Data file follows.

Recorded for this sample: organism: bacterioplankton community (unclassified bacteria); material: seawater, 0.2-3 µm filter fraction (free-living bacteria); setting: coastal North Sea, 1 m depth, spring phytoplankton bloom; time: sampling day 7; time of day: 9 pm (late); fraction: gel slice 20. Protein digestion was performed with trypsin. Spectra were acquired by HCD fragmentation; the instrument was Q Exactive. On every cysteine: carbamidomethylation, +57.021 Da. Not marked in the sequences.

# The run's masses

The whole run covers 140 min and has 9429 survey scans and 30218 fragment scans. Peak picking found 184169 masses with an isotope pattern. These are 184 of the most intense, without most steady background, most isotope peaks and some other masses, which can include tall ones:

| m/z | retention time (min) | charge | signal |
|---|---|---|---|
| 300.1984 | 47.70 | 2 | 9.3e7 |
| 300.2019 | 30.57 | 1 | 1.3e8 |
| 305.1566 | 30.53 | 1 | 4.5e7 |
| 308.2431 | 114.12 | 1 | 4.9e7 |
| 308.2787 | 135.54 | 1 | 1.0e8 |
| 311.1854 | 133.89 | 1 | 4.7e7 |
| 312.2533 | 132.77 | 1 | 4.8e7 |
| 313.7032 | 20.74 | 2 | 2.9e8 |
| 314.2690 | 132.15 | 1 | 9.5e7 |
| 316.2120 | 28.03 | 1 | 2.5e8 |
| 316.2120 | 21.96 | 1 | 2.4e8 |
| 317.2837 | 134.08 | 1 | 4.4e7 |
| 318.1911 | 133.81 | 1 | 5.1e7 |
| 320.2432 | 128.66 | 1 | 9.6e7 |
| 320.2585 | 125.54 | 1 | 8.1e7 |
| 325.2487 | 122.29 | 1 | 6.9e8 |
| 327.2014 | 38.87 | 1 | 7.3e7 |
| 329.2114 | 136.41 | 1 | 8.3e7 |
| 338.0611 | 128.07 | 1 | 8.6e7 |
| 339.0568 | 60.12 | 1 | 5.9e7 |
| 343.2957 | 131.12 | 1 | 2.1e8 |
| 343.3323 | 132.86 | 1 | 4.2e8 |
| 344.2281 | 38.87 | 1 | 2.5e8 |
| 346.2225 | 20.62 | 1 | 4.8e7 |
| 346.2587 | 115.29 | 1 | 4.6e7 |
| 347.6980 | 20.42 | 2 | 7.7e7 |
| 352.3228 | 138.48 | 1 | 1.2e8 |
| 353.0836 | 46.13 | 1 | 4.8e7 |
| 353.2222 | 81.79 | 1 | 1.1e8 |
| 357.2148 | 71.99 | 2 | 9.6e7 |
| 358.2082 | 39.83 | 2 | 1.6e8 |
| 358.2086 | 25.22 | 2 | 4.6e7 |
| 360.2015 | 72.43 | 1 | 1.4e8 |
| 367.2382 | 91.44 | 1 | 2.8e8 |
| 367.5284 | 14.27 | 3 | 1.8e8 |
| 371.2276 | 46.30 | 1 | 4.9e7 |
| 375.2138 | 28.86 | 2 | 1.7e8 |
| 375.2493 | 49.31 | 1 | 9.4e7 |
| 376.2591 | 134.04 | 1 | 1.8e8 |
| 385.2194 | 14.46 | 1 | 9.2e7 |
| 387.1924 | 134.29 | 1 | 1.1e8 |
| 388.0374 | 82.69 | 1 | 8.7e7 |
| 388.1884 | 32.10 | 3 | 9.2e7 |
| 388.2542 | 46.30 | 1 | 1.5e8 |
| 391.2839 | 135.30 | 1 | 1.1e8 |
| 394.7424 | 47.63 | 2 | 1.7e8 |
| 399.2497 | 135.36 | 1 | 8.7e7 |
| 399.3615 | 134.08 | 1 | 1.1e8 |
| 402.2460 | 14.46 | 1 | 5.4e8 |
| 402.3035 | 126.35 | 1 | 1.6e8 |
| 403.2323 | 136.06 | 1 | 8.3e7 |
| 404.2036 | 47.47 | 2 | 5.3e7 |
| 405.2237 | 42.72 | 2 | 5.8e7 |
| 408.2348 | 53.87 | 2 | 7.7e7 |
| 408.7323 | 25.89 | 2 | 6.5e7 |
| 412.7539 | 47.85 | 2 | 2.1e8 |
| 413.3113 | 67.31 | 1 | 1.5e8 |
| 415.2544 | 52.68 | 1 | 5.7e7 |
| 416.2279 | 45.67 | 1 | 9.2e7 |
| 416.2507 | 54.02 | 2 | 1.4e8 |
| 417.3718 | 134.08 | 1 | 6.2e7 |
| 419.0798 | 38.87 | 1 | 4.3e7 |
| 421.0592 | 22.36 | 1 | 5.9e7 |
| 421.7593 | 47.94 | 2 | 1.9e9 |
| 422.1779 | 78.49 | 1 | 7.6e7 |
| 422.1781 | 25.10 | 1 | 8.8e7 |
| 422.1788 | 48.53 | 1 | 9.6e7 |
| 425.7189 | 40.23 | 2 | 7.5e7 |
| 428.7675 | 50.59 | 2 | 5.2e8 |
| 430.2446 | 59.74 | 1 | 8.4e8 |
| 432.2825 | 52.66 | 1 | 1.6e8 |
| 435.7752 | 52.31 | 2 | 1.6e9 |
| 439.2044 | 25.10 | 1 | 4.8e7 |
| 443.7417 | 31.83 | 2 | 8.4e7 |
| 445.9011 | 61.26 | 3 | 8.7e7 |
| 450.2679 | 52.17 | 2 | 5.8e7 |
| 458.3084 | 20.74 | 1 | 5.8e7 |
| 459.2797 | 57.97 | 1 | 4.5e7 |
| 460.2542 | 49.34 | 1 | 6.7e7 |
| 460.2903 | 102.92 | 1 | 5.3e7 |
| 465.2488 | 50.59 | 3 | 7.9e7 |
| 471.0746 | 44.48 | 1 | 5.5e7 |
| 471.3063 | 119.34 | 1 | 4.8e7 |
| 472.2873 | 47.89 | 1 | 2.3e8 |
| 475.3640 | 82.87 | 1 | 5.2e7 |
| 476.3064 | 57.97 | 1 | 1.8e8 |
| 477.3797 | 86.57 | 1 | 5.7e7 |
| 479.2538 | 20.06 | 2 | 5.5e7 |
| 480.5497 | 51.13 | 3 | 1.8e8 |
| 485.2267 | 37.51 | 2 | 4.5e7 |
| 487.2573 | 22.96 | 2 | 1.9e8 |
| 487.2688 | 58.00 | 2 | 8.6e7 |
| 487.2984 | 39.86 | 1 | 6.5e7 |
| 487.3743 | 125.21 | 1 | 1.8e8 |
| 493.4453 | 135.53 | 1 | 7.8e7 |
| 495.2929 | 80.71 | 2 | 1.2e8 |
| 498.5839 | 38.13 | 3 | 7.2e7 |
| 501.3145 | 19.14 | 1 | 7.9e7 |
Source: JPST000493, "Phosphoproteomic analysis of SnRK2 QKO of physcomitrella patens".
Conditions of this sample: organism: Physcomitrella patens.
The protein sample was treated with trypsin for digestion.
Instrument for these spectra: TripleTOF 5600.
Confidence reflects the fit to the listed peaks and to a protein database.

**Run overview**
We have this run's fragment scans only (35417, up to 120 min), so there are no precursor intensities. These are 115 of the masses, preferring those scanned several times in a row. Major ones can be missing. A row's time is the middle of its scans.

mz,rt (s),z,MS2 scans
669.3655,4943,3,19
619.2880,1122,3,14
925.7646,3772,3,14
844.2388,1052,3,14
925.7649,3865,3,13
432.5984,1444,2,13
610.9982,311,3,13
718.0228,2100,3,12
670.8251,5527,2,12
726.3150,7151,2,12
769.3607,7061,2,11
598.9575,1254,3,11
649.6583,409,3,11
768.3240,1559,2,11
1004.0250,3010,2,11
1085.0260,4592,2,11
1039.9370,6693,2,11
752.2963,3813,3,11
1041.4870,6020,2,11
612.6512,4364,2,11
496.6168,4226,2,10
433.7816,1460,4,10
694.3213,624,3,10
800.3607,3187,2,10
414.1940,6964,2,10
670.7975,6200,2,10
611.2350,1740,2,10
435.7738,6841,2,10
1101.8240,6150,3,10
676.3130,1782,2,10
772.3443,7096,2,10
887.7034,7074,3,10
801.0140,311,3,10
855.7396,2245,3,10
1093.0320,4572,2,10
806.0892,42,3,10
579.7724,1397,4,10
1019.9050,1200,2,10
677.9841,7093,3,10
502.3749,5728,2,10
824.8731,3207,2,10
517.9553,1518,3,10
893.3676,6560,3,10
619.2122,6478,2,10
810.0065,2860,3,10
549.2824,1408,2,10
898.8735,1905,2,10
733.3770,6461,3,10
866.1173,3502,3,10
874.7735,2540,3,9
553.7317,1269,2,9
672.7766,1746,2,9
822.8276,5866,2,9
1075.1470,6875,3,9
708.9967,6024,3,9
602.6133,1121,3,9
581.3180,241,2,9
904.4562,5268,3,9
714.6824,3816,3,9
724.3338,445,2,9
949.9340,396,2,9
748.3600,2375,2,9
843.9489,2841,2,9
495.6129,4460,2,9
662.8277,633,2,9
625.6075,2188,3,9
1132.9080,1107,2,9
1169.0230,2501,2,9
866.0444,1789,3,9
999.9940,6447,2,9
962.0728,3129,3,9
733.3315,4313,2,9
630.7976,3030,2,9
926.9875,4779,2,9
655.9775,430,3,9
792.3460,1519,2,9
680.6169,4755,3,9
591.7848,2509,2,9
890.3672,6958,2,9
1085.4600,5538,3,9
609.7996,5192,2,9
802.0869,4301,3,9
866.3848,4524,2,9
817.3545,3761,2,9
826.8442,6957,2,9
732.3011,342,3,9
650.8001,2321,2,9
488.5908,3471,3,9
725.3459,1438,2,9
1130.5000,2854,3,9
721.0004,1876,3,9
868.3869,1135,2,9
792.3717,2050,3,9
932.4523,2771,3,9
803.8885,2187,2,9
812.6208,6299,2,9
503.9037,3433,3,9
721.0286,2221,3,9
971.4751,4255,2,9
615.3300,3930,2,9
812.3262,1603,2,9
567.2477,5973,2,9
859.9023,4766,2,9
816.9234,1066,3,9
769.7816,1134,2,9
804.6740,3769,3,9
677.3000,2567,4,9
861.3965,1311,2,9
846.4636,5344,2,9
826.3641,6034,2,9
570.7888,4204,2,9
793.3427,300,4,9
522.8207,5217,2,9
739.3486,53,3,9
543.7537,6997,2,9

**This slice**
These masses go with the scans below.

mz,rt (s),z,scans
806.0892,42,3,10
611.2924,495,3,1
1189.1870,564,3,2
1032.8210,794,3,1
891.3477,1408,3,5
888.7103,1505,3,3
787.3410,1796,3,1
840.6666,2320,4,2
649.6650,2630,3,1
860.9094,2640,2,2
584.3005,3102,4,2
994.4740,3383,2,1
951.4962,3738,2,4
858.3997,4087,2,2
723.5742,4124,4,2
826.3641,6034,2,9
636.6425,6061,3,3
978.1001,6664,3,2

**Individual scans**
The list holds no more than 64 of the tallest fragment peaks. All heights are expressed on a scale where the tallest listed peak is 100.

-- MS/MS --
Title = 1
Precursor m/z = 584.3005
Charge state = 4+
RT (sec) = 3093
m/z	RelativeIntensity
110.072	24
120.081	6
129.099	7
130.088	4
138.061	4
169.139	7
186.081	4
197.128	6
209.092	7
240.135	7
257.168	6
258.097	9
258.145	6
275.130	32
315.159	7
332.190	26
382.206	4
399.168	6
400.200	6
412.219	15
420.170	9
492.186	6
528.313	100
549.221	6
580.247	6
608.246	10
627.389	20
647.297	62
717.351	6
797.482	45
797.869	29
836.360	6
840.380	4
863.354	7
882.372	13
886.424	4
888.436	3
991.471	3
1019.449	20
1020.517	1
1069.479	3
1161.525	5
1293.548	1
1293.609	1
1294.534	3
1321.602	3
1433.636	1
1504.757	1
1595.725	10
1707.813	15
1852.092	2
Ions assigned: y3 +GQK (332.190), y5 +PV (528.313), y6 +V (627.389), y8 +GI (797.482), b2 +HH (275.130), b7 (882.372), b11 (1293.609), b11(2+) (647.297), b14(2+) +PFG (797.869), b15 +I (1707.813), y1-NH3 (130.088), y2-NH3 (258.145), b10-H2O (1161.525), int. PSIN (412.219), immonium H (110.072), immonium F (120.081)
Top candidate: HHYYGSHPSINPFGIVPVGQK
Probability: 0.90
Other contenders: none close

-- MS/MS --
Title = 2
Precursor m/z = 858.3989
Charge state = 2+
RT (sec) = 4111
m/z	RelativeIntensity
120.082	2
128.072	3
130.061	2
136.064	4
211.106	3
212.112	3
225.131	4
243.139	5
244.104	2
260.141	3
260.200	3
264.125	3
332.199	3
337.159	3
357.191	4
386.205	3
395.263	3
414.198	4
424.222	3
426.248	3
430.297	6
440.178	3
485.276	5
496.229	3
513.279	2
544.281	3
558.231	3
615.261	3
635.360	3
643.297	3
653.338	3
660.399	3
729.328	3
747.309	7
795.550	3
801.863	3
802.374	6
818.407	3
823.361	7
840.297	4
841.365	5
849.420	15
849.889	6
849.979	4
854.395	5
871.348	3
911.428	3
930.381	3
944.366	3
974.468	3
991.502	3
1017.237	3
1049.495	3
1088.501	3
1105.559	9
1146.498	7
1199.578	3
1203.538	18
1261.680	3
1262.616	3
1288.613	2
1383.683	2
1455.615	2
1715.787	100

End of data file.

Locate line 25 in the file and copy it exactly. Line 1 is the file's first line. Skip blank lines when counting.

| 339.0568 | 60.12 | 1 | 5.9e7 |